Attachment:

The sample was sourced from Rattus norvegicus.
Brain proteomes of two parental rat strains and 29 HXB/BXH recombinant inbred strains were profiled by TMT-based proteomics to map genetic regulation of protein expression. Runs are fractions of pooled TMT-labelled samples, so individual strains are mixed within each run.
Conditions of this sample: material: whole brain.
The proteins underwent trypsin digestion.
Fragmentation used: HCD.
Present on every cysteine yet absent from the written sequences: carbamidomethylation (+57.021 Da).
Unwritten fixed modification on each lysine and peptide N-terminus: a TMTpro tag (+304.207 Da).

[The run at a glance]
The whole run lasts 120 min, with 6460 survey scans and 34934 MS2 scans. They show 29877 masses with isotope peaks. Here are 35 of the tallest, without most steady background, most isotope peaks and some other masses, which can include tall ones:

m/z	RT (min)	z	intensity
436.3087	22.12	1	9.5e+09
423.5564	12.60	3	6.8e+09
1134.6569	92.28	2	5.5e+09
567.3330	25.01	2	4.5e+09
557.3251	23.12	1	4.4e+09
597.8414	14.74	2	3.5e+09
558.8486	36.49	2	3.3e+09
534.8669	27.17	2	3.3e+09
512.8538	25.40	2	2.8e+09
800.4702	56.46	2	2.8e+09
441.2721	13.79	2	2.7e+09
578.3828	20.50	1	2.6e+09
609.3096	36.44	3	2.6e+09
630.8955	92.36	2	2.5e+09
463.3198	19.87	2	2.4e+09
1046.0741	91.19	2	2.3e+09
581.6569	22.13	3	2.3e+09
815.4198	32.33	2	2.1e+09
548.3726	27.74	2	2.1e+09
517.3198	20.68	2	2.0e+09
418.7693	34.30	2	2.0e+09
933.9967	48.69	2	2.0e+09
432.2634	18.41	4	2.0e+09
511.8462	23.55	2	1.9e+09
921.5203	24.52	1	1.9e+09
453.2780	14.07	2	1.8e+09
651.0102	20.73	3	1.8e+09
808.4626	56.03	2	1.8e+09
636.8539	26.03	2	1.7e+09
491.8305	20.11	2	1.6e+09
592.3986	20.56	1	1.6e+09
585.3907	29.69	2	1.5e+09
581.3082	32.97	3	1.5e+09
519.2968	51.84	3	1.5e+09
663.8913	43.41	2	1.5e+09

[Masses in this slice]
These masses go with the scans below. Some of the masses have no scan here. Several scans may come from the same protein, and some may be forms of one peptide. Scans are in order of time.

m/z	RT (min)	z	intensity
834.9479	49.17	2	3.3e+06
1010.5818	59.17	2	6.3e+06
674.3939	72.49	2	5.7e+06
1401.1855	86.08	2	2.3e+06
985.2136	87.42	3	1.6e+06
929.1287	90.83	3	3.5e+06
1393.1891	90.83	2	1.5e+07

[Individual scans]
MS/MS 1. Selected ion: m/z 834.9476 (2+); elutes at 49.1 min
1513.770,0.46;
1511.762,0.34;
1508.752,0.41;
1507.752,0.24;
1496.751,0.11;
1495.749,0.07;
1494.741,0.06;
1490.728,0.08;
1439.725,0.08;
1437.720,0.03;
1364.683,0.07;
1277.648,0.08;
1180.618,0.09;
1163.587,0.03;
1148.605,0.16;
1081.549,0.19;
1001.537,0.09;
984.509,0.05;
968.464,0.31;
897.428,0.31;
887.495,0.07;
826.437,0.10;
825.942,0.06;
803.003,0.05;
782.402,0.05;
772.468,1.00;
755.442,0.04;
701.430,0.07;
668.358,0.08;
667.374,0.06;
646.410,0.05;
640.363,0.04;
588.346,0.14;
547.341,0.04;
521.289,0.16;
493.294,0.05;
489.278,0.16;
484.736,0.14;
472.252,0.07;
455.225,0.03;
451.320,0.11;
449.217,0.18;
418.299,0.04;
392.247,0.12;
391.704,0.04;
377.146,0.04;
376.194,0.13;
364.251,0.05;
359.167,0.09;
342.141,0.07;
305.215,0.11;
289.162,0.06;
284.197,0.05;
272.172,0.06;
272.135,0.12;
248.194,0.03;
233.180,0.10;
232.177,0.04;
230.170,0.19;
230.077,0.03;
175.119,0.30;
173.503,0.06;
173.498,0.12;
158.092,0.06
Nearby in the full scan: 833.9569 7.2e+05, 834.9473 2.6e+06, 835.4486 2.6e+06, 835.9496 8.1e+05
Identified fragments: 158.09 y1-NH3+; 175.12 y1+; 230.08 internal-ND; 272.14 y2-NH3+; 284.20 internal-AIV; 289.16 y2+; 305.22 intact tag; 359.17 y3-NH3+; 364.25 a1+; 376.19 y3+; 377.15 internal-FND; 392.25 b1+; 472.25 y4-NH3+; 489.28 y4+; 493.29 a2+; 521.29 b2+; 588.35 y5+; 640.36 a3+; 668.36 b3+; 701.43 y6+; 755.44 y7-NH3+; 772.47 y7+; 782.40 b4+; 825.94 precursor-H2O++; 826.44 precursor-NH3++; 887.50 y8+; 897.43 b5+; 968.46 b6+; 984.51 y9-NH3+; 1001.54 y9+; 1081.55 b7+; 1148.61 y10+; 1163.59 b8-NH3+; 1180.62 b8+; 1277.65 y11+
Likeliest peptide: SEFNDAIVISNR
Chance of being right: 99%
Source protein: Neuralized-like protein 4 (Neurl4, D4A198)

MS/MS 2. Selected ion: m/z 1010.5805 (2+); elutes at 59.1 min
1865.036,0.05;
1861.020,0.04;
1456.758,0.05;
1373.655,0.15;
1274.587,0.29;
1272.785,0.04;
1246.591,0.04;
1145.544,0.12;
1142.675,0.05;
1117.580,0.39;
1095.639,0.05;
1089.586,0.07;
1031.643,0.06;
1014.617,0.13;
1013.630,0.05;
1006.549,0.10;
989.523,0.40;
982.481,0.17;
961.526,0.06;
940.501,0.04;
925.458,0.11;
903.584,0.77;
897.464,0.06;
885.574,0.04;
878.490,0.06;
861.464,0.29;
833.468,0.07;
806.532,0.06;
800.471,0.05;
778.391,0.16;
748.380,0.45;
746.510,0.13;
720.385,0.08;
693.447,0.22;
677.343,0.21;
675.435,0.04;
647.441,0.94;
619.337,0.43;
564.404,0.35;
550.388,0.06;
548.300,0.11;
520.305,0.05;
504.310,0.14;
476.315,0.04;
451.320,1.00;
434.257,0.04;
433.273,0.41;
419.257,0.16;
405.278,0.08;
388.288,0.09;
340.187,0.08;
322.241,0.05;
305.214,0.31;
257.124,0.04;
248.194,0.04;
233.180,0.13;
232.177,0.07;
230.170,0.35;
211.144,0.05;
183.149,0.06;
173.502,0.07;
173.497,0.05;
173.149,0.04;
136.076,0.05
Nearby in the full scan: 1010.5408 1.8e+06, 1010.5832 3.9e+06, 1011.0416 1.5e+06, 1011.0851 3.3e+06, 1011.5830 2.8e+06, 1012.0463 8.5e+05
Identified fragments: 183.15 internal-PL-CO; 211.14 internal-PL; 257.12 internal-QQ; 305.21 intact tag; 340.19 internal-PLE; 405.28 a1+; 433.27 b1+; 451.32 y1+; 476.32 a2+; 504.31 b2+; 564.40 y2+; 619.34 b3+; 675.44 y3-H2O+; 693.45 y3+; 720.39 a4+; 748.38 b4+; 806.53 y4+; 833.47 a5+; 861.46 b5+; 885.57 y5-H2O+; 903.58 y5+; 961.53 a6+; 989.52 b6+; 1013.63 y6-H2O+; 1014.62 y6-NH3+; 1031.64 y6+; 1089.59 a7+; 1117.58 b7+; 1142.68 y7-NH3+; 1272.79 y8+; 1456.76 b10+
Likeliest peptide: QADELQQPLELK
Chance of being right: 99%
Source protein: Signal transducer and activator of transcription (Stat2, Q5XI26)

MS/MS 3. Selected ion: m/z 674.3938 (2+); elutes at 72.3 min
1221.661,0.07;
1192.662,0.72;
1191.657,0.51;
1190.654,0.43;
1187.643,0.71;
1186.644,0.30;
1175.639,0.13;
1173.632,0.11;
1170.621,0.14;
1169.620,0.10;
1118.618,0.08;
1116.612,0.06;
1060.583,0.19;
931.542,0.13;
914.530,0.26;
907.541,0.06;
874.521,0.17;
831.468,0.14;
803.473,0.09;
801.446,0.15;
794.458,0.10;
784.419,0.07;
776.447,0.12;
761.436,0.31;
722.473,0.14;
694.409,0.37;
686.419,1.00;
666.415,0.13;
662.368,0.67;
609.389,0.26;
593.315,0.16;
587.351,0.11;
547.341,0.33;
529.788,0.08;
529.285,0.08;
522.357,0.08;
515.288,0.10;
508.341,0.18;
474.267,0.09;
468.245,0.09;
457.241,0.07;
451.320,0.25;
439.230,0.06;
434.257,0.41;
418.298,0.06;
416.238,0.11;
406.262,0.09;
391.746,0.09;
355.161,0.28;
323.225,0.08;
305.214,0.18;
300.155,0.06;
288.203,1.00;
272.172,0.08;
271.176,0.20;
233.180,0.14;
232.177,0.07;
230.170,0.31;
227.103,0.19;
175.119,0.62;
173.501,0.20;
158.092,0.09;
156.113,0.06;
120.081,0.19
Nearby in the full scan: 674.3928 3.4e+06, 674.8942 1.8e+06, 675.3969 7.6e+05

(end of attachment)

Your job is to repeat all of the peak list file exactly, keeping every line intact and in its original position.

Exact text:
The sample was sourced from Rattus norvegicus.
Brain proteomes of two parental rat strains and 29 HXB/BXH recombinant inbred strains were profiled by TMT-based proteomics to map genetic regulation of protein expression. Runs are fractions of pooled TMT-labelled samples, so individual strains are mixed within each run.
Conditions of this sample: material: whole brain.
The proteins underwent trypsin digestion.
Fragmentation used: HCD.
Present on every cysteine yet absent from the written sequences: carbamidomethylation (+57.021 Da).
Unwritten fixed modification on each lysine and peptide N-terminus: a TMTpro tag (+304.207 Da).

[The run at a glance]
The whole run lasts 120 min, with 6460 survey scans and 34934 MS2 scans. They show 29877 masses with isotope peaks. Here are 35 of the tallest, without most steady background, most isotope peaks and some other masses, which can include tall ones:

m/z	RT (min)	z	intensity
436.3087	22.12	1	9.5e+09
423.5564	12.60	3	6.8e+09
1134.6569	92.28	2	5.5e+09
567.3330	25.01	2	4.5e+09
557.3251	23.12	1	4.4e+09
597.8414	14.74	2	3.5e+09
558.8486	36.49	2	3.3e+09
534.8669	27.17	2	3.3e+09
512.8538	25.40	2	2.8e+09
800.4702	56.46	2	2.8e+09
441.2721	13.79	2	2.7e+09
578.3828	20.50	1	2.6e+09
609.3096	36.44	3	2.6e+09
630.8955	92.36	2	2.5e+09
463.3198	19.87	2	2.4e+09
1046.0741	91.19	2	2.3e+09
581.6569	22.13	3	2.3e+09
815.4198	32.33	2	2.1e+09
548.3726	27.74	2	2.1e+09
517.3198	20.68	2	2.0e+09
418.7693	34.30	2	2.0e+09
933.9967	48.69	2	2.0e+09
432.2634	18.41	4	2.0e+09
511.8462	23.55	2	1.9e+09
921.5203	24.52	1	1.9e+09
453.2780	14.07	2	1.8e+09
651.0102	20.73	3	1.8e+09
808.4626	56.03	2	1.8e+09
636.8539	26.03	2	1.7e+09
491.8305	20.11	2	1.6e+09
592.3986	20.56	1	1.6e+09
585.3907	29.69	2	1.5e+09
581.3082	32.97	3	1.5e+09
519.2968	51.84	3	1.5e+09
663.8913	43.41	2	1.5e+09

[Masses in this slice]
These masses go with the scans below. Some of the masses have no scan here. Several scans may come from the same protein, and some may be forms of one peptide. Scans are in order of time.

m/z	RT (min)	z	intensity
834.9479	49.17	2	3.3e+06
1010.5818	59.17	2	6.3e+06
674.3939	72.49	2	5.7e+06
1401.1855	86.08	2	2.3e+06
985.2136	87.42	3	1.6e+06
929.1287	90.83	3	3.5e+06
1393.1891	90.83	2	1.5e+07

[Individual scans]
MS/MS 1. Selected ion: m/z 834.9476 (2+); elutes at 49.1 min
1513.770,0.46;
1511.762,0.34;
1508.752,0.41;
1507.752,0.24;
1496.751,0.11;
1495.749,0.07;
1494.741,0.06;
1490.728,0.08;
1439.725,0.08;
1437.720,0.03;
1364.683,0.07;
1277.648,0.08;
1180.618,0.09;
1163.587,0.03;
1148.605,0.16;
1081.549,0.19;
1001.537,0.09;
984.509,0.05;
968.464,0.31;
897.428,0.31;
887.495,0.07;
826.437,0.10;
825.942,0.06;
803.003,0.05;
782.402,0.05;
772.468,1.00;
755.442,0.04;
701.430,0.07;
668.358,0.08;
667.374,0.06;
646.410,0.05;
640.363,0.04;
588.346,0.14;
547.341,0.04;
521.289,0.16;
493.294,0.05;
489.278,0.16;
484.736,0.14;
472.252,0.07;
455.225,0.03;
451.320,0.11;
449.217,0.18;
418.299,0.04;
392.247,0.12;
391.704,0.04;
377.146,0.04;
376.194,0.13;
364.251,0.05;
359.167,0.09;
342.141,0.07;
305.215,0.11;
289.162,0.06;
284.197,0.05;
272.172,0.06;
272.135,0.12;
248.194,0.03;
233.180,0.10;
232.177,0.04;
230.170,0.19;
230.077,0.03;
175.119,0.30;
173.503,0.06;
173.498,0.12;
158.092,0.06
Nearby in the full scan: 833.9569 7.2e+05, 834.9473 2.6e+06, 835.4486 2.6e+06, 835.9496 8.1e+05
Identified fragments: 158.09 y1-NH3+; 175.12 y1+; 230.08 internal-ND; 272.14 y2-NH3+; 284.20 internal-AIV; 289.16 y2+; 305.22 intact tag; 359.17 y3-NH3+; 364.25 a1+; 376.19 y3+; 377.15 internal-FND; 392.25 b1+; 472.25 y4-NH3+; 489.28 y4+; 493.29 a2+; 521.29 b2+; 588.35 y5+; 640.36 a3+; 668.36 b3+; 701.43 y6+; 755.44 y7-NH3+; 772.47 y7+; 782.40 b4+; 825.94 precursor-H2O++; 826.44 precursor-NH3++; 887.50 y8+; 897.43 b5+; 968.46 b6+; 984.51 y9-NH3+; 1001.54 y9+; 1081.55 b7+; 1148.61 y10+; 1163.59 b8-NH3+; 1180.62 b8+; 1277.65 y11+
Likeliest peptide: SEFNDAIVISNR
Chance of being right: 99%
Source protein: Neuralized-like protein 4 (Neurl4, D4A198)

MS/MS 2. Selected ion: m/z 1010.5805 (2+); elutes at 59.1 min
1865.036,0.05;
1861.020,0.04;
1456.758,0.05;
1373.655,0.15;
1274.587,0.29;
1272.785,0.04;
1246.591,0.04;
1145.544,0.12;
1142.675,0.05;
1117.580,0.39;
1095.639,0.05;
1089.586,0.07;
1031.643,0.06;
1014.617,0.13;
1013.630,0.05;
1006.549,0.10;
989.523,0.40;
982.481,0.17;
961.526,0.06;
940.501,0.04;
925.458,0.11;
903.584,0.77;
897.464,0.06;
885.574,0.04;
878.490,0.06;
861.464,0.29;
833.468,0.07;
806.532,0.06;
800.471,0.05;
778.391,0.16;
748.380,0.45;
746.510,0.13;
720.385,0.08;
693.447,0.22;
677.343,0.21;
675.435,0.04;
647.441,0.94;
619.337,0.43;
564.404,0.35;
550.388,0.06;
548.300,0.11;
520.305,0.05;
504.310,0.14;
476.315,0.04;
451.320,1.00;
434.257,0.04;
433.273,0.41;
419.257,0.16;
405.278,0.08;
388.288,0.09;
340.187,0.08;
322.241,0.05;
305.214,0.31;
257.124,0.04;
248.194,0.04;
233.180,0.13;
232.177,0.07;
230.170,0.35;
211.144,0.05;
183.149,0.06;
173.502,0.07;
173.497,0.05;
173.149,0.04;
136.076,0.05
Nearby in the full scan: 1010.5408 1.8e+06, 1010.5832 3.9e+06, 1011.0416 1.5e+06, 1011.0851 3.3e+06, 1011.5830 2.8e+06, 1012.0463 8.5e+05
Identified fragments: 183.15 internal-PL-CO; 211.14 internal-PL; 257.12 internal-QQ; 305.21 intact tag; 340.19 internal-PLE; 405.28 a1+; 433.27 b1+; 451.32 y1+; 476.32 a2+; 504.31 b2+; 564.40 y2+; 619.34 b3+; 675.44 y3-H2O+; 693.45 y3+; 720.39 a4+; 748.38 b4+; 806.53 y4+; 833.47 a5+; 861.46 b5+; 885.57 y5-H2O+; 903.58 y5+; 961.53 a6+; 989.52 b6+; 1013.63 y6-H2O+; 1014.62 y6-NH3+; 1031.64 y6+; 1089.59 a7+; 1117.58 b7+; 1142.68 y7-NH3+; 1272.79 y8+; 1456.76 b10+
Likeliest peptide: QADELQQPLELK
Chance of being right: 99%
Source protein: Signal transducer and activator of transcription (Stat2, Q5XI26)

MS/MS 3. Selected ion: m/z 674.3938 (2+); elutes at 72.3 min
1221.661,0.07;
1192.662,0.72;
1191.657,0.51;
1190.654,0.43;
1187.643,0.71;
1186.644,0.30;
1175.639,0.13;
1173.632,0.11;
1170.621,0.14;
1169.620,0.10;
1118.618,0.08;
1116.612,0.06;
1060.583,0.19;
931.542,0.13;
914.530,0.26;
907.541,0.06;
874.521,0.17;
831.468,0.14;
803.473,0.09;
801.446,0.15;
794.458,0.10;
784.419,0.07;
776.447,0.12;
761.436,0.31;
722.473,0.14;
694.409,0.37;
686.419,1.00;
666.415,0.13;
662.368,0.67;
609.389,0.26;
593.315,0.16;
587.351,0.11;
547.341,0.33;
529.788,0.08;
529.285,0.08;
522.357,0.08;
515.288,0.10;
508.341,0.18;
474.267,0.09;
468.245,0.09;
457.241,0.07;
451.320,0.25;
439.230,0.06;
434.257,0.41;
418.298,0.06;
416.238,0.11;
406.262,0.09;
391.746,0.09;
355.161,0.28;
323.225,0.08;
305.214,0.18;
300.155,0.06;
288.203,1.00;
272.172,0.08;
271.176,0.20;
233.180,0.14;
232.177,0.07;
230.170,0.31;
227.103,0.19;
175.119,0.62;
173.501,0.20;
158.092,0.09;
156.113,0.06;
120.081,0.19
Nearby in the full scan: 674.3928 3.4e+06, 674.8942 1.8e+06, 675.3969 7.6e+05